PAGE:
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Eur Respir J. 1994 Oct;7(10):1759-64.

Bacterial adhesion to oropharyngeal and bronchial epithelial cells in smokers with chronic bronchitis and in healthy nonsmokers.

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Dept of Pulmonary Medicine, Renström's Hospital, Gothenburg, Sweden.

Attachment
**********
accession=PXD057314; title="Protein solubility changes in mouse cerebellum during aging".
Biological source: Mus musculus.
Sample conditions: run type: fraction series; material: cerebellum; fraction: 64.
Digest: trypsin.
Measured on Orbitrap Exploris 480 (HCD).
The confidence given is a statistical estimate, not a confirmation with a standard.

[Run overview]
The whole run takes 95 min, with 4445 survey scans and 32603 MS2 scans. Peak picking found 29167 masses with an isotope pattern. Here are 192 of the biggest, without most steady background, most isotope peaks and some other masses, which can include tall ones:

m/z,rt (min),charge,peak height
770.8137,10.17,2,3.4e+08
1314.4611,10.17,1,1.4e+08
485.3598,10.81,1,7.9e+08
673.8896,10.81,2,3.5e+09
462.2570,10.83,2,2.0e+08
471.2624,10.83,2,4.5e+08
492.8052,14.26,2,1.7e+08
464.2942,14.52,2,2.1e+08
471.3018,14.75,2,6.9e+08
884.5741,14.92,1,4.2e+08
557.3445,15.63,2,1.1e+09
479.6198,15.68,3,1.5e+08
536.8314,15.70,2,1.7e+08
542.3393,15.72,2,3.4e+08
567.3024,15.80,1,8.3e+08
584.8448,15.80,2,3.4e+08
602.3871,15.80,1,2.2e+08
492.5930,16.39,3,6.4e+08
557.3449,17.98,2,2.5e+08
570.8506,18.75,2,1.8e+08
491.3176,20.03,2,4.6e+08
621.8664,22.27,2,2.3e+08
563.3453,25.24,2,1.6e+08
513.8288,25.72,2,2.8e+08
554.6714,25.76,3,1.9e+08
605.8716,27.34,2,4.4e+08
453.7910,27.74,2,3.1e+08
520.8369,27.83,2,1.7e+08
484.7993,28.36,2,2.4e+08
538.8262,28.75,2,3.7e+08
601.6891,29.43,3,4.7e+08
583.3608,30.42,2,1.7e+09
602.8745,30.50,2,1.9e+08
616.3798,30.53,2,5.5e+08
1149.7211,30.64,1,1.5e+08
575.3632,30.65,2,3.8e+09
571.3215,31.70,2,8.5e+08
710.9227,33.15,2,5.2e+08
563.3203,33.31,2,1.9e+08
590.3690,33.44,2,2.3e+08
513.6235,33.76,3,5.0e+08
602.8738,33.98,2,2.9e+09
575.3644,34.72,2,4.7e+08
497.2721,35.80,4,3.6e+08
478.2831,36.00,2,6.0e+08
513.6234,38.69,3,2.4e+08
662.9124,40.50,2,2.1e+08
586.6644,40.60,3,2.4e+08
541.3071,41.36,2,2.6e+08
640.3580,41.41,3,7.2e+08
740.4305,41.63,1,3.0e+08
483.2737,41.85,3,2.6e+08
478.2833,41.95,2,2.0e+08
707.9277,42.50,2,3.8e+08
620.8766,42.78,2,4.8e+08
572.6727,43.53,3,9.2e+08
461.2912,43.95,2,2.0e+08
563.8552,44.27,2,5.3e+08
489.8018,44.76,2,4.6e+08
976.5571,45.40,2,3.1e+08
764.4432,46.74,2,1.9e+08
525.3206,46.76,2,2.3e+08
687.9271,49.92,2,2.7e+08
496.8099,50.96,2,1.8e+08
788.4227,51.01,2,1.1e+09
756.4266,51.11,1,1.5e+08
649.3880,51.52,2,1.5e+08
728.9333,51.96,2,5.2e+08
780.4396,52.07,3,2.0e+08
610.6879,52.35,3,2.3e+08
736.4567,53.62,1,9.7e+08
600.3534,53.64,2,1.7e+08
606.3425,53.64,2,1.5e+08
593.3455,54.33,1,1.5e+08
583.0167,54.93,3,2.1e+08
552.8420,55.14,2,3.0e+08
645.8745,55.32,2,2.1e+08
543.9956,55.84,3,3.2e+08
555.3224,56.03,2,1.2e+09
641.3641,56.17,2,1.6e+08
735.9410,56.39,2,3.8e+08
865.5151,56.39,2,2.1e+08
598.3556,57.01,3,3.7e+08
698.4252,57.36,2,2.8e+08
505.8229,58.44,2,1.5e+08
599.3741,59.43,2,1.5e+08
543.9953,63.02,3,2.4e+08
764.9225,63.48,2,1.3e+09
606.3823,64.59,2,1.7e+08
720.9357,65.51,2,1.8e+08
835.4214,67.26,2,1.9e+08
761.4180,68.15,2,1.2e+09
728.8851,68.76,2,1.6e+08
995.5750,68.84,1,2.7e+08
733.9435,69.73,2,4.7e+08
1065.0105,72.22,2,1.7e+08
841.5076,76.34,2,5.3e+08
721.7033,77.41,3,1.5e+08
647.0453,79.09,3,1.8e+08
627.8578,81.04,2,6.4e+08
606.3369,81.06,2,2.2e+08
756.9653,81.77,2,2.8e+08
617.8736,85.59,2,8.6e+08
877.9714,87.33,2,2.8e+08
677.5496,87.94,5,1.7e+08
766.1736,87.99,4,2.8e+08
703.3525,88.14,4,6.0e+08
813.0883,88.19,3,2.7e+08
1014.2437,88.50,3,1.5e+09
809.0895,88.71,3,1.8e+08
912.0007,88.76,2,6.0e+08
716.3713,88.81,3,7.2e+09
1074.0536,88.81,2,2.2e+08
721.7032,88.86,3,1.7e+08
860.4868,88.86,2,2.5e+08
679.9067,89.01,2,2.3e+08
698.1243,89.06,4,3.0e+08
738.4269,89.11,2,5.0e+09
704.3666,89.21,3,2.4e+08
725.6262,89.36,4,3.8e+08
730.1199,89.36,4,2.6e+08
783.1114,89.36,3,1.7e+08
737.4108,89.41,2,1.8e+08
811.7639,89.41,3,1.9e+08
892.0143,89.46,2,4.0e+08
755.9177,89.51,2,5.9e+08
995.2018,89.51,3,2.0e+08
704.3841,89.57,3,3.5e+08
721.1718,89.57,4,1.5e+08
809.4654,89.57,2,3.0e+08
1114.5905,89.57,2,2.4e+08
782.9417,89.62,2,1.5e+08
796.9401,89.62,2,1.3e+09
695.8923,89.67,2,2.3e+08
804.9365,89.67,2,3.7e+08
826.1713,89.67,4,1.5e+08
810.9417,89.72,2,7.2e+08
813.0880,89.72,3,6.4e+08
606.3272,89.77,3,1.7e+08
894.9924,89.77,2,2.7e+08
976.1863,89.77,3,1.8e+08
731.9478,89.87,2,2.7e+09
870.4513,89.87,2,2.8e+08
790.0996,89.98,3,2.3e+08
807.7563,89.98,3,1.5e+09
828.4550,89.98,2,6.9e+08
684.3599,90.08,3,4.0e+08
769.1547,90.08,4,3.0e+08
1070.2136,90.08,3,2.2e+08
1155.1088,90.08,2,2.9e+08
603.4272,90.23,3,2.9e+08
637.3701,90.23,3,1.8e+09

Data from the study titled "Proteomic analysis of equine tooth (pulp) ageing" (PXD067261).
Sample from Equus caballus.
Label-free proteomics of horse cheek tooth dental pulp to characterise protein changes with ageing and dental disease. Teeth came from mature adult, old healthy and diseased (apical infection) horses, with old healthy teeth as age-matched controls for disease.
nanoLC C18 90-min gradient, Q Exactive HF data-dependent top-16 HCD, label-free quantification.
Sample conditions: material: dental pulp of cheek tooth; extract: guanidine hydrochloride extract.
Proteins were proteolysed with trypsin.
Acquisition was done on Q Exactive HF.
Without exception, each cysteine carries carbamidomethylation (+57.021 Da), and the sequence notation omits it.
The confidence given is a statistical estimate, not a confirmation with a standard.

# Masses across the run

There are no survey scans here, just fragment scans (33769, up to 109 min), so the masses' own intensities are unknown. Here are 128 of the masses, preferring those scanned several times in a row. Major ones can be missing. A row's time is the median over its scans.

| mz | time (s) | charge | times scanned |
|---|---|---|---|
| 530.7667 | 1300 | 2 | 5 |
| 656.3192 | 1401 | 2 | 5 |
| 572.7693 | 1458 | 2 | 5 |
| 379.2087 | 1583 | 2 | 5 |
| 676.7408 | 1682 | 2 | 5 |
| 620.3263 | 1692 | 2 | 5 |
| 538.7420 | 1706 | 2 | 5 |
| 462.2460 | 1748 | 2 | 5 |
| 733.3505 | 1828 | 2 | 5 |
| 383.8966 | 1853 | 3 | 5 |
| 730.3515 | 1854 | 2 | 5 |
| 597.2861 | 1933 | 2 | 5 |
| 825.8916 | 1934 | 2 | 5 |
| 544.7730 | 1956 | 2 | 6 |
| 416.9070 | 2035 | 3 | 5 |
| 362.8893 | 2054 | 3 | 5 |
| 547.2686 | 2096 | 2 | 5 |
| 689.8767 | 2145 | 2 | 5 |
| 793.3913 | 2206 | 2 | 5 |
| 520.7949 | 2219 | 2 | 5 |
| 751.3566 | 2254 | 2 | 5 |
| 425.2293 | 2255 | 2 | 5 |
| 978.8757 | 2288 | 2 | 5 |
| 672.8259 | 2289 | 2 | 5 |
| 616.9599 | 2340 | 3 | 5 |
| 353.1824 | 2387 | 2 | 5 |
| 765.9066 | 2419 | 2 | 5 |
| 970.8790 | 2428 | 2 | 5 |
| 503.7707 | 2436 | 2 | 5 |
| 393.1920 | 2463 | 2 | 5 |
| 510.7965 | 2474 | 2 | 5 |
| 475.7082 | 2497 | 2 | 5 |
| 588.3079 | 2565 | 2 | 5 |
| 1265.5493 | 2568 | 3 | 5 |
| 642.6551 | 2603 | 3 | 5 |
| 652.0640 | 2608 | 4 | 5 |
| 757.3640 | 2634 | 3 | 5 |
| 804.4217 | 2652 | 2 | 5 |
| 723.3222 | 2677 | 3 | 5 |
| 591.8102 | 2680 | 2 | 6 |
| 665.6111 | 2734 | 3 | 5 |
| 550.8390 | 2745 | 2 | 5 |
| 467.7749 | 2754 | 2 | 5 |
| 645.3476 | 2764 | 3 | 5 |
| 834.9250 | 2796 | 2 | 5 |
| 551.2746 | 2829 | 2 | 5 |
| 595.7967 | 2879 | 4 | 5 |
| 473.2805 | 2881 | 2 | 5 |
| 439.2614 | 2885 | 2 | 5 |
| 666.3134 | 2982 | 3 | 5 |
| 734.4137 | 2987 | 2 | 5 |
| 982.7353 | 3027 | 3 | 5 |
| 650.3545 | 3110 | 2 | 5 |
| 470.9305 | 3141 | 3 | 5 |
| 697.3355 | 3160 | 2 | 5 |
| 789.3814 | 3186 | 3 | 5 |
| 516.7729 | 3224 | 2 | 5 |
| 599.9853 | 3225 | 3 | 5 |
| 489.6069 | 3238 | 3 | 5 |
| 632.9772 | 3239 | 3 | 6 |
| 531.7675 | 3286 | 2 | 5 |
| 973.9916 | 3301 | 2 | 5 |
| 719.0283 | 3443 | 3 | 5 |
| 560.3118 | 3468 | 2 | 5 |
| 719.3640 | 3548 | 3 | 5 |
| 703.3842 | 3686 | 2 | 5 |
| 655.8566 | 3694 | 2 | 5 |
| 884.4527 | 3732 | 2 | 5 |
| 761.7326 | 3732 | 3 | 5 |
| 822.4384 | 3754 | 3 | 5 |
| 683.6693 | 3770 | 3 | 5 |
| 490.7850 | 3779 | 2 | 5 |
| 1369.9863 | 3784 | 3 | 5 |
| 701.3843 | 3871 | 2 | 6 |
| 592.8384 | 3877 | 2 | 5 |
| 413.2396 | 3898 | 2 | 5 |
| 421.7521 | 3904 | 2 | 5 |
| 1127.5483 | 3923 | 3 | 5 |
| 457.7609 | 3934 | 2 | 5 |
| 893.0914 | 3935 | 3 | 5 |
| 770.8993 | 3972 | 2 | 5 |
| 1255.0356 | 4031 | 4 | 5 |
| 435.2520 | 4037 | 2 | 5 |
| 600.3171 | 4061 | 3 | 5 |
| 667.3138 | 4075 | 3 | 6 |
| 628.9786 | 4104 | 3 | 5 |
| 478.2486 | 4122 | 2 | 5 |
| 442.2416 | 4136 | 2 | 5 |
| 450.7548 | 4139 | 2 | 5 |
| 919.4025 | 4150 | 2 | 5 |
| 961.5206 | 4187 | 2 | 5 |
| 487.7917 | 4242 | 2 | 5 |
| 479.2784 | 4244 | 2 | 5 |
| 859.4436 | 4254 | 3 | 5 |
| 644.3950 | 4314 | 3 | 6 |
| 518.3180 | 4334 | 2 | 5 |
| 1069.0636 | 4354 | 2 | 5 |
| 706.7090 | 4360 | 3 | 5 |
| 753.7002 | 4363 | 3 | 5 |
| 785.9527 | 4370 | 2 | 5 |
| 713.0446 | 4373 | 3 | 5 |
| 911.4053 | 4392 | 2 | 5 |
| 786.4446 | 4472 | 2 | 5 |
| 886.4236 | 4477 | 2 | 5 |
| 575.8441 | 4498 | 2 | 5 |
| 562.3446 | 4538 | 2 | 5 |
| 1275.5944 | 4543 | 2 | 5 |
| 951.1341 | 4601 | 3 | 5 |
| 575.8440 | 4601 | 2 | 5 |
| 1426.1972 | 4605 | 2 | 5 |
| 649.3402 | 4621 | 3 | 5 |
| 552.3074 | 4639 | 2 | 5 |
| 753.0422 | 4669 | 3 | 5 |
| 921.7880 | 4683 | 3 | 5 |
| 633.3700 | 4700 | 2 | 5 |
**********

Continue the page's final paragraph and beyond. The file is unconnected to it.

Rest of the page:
Bacterial adhesion is probably a prerequisite for colonization of mucous membranes, but adhesion to the bronchial mucosa has not been studied in detail. We investigated adhesion of respiratory pathogens to bronchial epithelial cells, and asked whether chronic bronchitis had an influence on bacterial adhesion. Oropharyngeal and bronchial cells were collected during bronchoscopy from 14 healthy nonsmokers, 22 smokers with nonobstructive chronic bronchitis, and 19 smokers with chronic bronchitis and chronic obstructive pulmonary disease (COPD). Patients with a forced expiratory volume in one second (FEV1) less than 50% predicted were excluded. Adhesion of highly adherent test strains of H. influenzae and S. pneumoniae to these cells were studied. The test strains of H. influenzae and S. pneumoniae were found to adhere well to both oropharyngeal and bronchial cells. H. influenzae showed a higher degree of adhesion both to ciliated and goblet cells from the patients with nonobstructive bronchitis than to cells from the healthy nonsmokers. No corresponding difference was found for S. pneumoniae. The patients with COPD did not differ from the controls in their adhesion values. Our results indicate that bacterial adhesion is of importance for the colonization and retention of H. influenzae in the human airways. For S. pneumoniae the role of adhesion is more uncertain.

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